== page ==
Ordenan al ejército no destruir ni esconder documentos de la «Guerra Sucia» Desinformémonos. El Mecanismo de Esclarecimiento Histórico, encabezado por expertas y expertos independientes, tiene el mandato de investigar la verdad, a través del reconocimiento de instalaciones militares, del registro de testimonios y de la revisión de archivos relacionados con la violencia de Estado en ese periodo.


Heinz Dieterich, Monroe Doctrine: Two Centuries of Implacable Imperialism Telesur English. The Monroe Doctrine, at its core, is the formalized expression of a state piracy policy: the appropriation of others' wealth, even if it requires shedding blood to achieve it.


Liberan a ocho militares ligados al caso de Ayotzinapa Telesur. Los procesados son parte de la lista de 16 militares contra los que el pasado 13 de junio se ordenó la aprehensión por el delito de desaparición forzada. Los ocho se entregaron voluntariamente ante la FGR, una semana después de que se ordenaran sus capturas.


Wojciech Zylm, USTR Invokes USMCA in Defense of Call Center Workers’ Rights in Mexico BNN.  The intervention, a first in the call center industry, specifically targets Atento Servicios, S.A. de C.V., a multinational corporation known for providing outsourced customer support services.


Alelhí Salgado, Jorge Álvarez Máynez, precandidato de Movimiento Ciudadano, insinuó que de alcanzar la presidencia de México, podría implementar “el modelo Bukele” para disminuir la violencia en México El Universal. Moralmente sin rumbo y oportunista, el partido neoliberal que fue formado en un laboratorio del gobierno estadounidense, recurre a actividades de búsqueda de atención mientras languidece en las encuestas electorales.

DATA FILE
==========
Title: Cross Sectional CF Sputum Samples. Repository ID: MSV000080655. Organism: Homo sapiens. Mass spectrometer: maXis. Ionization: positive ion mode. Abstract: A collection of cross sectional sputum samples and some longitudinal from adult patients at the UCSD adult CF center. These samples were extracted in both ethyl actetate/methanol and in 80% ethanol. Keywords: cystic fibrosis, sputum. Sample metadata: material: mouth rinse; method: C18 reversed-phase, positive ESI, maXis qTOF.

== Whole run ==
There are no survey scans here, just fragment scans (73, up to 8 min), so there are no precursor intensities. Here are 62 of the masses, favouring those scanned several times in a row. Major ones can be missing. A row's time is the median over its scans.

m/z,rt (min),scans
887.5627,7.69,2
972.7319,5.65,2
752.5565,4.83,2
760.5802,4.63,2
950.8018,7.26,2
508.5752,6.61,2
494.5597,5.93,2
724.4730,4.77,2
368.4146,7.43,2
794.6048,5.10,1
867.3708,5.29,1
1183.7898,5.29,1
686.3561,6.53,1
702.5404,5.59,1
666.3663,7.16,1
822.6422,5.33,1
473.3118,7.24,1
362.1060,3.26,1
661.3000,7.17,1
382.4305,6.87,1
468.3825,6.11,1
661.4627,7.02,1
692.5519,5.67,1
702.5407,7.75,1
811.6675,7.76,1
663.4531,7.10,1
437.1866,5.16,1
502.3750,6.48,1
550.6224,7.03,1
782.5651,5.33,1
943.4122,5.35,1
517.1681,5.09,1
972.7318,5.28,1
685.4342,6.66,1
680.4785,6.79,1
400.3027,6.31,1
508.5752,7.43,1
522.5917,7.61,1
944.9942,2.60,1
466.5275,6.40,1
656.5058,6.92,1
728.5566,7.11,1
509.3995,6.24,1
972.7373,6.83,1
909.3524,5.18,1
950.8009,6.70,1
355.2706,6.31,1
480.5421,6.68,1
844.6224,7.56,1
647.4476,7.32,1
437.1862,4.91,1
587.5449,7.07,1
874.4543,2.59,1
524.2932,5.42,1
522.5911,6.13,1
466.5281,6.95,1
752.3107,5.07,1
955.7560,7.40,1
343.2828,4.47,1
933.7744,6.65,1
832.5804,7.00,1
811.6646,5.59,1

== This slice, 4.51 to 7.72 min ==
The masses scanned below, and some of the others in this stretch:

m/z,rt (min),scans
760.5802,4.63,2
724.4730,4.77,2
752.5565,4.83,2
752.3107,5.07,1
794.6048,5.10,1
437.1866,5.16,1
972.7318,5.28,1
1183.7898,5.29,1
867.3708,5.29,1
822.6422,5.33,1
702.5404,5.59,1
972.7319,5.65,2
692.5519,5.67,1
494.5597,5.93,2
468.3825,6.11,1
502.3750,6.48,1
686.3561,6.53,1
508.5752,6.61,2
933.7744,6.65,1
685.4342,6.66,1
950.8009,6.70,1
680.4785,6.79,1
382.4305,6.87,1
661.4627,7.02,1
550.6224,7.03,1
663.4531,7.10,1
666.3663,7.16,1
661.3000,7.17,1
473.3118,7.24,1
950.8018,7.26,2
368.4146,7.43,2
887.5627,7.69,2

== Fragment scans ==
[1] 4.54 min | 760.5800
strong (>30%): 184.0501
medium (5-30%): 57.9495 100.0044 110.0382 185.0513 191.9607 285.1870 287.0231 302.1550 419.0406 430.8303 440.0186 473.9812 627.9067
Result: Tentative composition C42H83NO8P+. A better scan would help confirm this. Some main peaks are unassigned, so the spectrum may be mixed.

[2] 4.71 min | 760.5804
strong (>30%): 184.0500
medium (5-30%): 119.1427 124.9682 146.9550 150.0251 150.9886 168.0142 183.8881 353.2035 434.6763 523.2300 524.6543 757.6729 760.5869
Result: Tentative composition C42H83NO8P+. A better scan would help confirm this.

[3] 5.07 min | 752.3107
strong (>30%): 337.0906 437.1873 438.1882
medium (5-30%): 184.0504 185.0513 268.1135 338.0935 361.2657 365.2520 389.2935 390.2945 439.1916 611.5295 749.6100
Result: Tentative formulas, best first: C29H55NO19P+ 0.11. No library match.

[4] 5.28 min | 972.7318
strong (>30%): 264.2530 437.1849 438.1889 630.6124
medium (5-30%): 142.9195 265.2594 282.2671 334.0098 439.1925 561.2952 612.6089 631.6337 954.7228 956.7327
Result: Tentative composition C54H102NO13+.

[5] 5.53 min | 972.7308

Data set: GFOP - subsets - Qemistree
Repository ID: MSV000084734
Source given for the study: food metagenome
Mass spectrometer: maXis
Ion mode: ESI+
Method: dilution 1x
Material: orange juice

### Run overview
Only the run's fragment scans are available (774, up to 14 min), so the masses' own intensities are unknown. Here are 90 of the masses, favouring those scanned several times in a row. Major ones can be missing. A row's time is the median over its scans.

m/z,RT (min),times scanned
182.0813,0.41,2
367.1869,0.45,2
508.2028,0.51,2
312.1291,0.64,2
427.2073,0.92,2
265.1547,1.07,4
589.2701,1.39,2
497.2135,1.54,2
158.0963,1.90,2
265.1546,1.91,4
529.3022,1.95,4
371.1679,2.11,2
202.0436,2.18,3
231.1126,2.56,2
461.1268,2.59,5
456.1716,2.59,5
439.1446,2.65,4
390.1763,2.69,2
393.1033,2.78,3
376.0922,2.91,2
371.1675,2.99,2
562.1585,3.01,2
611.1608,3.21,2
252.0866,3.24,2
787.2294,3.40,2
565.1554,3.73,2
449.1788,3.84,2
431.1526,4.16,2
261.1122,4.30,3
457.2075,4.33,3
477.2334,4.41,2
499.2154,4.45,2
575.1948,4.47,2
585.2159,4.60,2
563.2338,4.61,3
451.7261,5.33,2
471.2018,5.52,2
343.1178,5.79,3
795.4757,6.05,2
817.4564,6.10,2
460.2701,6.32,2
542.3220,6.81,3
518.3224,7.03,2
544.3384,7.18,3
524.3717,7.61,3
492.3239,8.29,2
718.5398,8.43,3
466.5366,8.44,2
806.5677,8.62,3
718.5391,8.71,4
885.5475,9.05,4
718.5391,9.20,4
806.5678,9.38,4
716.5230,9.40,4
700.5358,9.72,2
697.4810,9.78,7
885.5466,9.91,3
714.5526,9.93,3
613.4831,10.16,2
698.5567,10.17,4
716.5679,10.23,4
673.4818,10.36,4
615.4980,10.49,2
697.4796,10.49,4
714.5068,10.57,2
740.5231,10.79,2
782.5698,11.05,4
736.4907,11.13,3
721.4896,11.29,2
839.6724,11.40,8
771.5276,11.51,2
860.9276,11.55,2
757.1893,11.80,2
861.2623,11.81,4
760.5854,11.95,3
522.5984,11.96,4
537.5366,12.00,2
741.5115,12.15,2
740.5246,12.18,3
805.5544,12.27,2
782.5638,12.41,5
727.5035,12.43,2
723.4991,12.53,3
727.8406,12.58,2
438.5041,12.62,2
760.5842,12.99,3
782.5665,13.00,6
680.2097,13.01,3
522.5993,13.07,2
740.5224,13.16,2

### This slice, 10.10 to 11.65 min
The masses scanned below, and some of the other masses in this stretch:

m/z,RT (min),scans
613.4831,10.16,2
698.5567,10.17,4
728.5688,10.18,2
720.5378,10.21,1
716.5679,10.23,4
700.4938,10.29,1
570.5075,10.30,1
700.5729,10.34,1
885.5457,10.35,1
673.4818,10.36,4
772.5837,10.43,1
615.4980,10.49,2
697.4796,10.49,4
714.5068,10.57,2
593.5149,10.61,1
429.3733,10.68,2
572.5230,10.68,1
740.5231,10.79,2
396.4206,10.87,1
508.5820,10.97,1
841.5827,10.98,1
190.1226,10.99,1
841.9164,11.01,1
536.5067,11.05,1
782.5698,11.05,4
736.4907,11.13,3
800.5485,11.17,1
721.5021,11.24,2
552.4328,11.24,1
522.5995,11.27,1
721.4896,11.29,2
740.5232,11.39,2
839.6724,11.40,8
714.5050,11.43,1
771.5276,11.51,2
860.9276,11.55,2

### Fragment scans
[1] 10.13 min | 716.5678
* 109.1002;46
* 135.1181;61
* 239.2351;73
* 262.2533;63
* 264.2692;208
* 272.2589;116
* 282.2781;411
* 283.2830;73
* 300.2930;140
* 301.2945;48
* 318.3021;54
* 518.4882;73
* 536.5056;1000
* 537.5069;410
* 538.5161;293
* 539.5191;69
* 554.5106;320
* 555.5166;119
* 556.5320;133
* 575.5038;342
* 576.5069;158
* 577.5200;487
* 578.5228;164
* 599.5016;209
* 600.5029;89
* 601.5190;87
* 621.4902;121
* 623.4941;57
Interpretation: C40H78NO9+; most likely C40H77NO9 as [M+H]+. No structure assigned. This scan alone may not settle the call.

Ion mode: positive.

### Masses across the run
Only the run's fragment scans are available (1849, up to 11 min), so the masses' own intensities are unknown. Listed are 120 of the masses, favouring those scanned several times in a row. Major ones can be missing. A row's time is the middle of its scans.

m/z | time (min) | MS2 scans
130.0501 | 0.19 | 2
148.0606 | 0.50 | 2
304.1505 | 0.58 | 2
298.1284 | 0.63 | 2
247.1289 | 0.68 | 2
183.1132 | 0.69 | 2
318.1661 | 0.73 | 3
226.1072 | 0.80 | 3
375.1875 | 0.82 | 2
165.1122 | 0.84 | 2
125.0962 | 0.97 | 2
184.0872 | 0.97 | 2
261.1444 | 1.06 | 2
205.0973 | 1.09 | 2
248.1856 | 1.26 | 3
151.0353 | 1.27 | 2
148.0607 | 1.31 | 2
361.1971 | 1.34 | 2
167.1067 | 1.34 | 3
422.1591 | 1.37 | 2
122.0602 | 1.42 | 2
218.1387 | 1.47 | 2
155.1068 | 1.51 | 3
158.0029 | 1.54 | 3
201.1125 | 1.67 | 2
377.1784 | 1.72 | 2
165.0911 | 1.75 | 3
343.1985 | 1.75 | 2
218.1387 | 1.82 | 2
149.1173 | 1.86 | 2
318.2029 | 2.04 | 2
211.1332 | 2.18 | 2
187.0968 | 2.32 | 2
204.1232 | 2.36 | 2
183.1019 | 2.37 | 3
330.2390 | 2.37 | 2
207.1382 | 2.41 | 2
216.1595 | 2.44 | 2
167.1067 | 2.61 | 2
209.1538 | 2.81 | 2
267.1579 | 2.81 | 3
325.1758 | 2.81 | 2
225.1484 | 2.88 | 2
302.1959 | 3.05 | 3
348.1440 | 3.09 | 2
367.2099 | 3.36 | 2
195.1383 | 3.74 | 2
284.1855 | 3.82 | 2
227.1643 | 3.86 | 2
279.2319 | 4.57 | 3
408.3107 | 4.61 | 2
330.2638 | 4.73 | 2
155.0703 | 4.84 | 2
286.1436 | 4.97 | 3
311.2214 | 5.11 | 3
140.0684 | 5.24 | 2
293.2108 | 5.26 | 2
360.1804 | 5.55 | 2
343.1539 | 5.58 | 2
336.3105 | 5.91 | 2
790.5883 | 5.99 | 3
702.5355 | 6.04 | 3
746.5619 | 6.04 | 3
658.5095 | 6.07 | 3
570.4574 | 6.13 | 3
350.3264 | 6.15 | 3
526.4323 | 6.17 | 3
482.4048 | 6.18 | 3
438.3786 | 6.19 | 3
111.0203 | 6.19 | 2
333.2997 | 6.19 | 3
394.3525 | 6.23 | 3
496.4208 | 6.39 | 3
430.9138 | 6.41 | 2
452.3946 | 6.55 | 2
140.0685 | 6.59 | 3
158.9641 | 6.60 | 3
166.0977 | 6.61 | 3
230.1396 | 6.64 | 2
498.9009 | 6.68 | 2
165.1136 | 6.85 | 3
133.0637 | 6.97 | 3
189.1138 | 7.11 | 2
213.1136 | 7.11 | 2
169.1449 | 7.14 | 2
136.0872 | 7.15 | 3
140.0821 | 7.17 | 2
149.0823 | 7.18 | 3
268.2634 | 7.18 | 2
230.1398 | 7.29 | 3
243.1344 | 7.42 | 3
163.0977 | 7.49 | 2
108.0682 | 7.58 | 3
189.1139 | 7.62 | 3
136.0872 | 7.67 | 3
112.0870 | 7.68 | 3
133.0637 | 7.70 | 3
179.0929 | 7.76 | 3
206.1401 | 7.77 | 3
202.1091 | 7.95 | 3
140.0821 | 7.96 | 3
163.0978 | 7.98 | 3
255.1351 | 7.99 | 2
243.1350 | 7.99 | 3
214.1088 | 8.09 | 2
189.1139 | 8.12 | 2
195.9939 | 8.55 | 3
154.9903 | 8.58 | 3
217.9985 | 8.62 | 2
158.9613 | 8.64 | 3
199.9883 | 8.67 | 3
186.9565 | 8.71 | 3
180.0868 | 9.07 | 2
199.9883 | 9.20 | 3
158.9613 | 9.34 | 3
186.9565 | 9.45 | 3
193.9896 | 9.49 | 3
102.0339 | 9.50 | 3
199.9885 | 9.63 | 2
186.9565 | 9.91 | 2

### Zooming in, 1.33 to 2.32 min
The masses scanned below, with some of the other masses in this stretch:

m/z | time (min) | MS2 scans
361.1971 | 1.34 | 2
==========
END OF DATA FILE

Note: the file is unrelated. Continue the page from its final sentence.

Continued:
The Mexico Solidarity Project brings together activists from various socialist and left organizations and individuals committed to worker and global justice. We see the 2018 election of Andrés Manuel López Obrador as president of México as a watershed moment. AMLO and his progressive Morena party aim to end generations of corruption, impoverishment, and subservience to US interests. Our Project supports not just Morena, but all Mexicans struggling for basic rights, and opposes US efforts to undermine organizing and México’s national sovereignty.


Editorial committee: Meizhu Lui, Bruce Hobson, Agatha Hinman, Victoria Hamlin, Courtney Childs, Susan Weiss.  To give feedback or get involved yourself, please email us!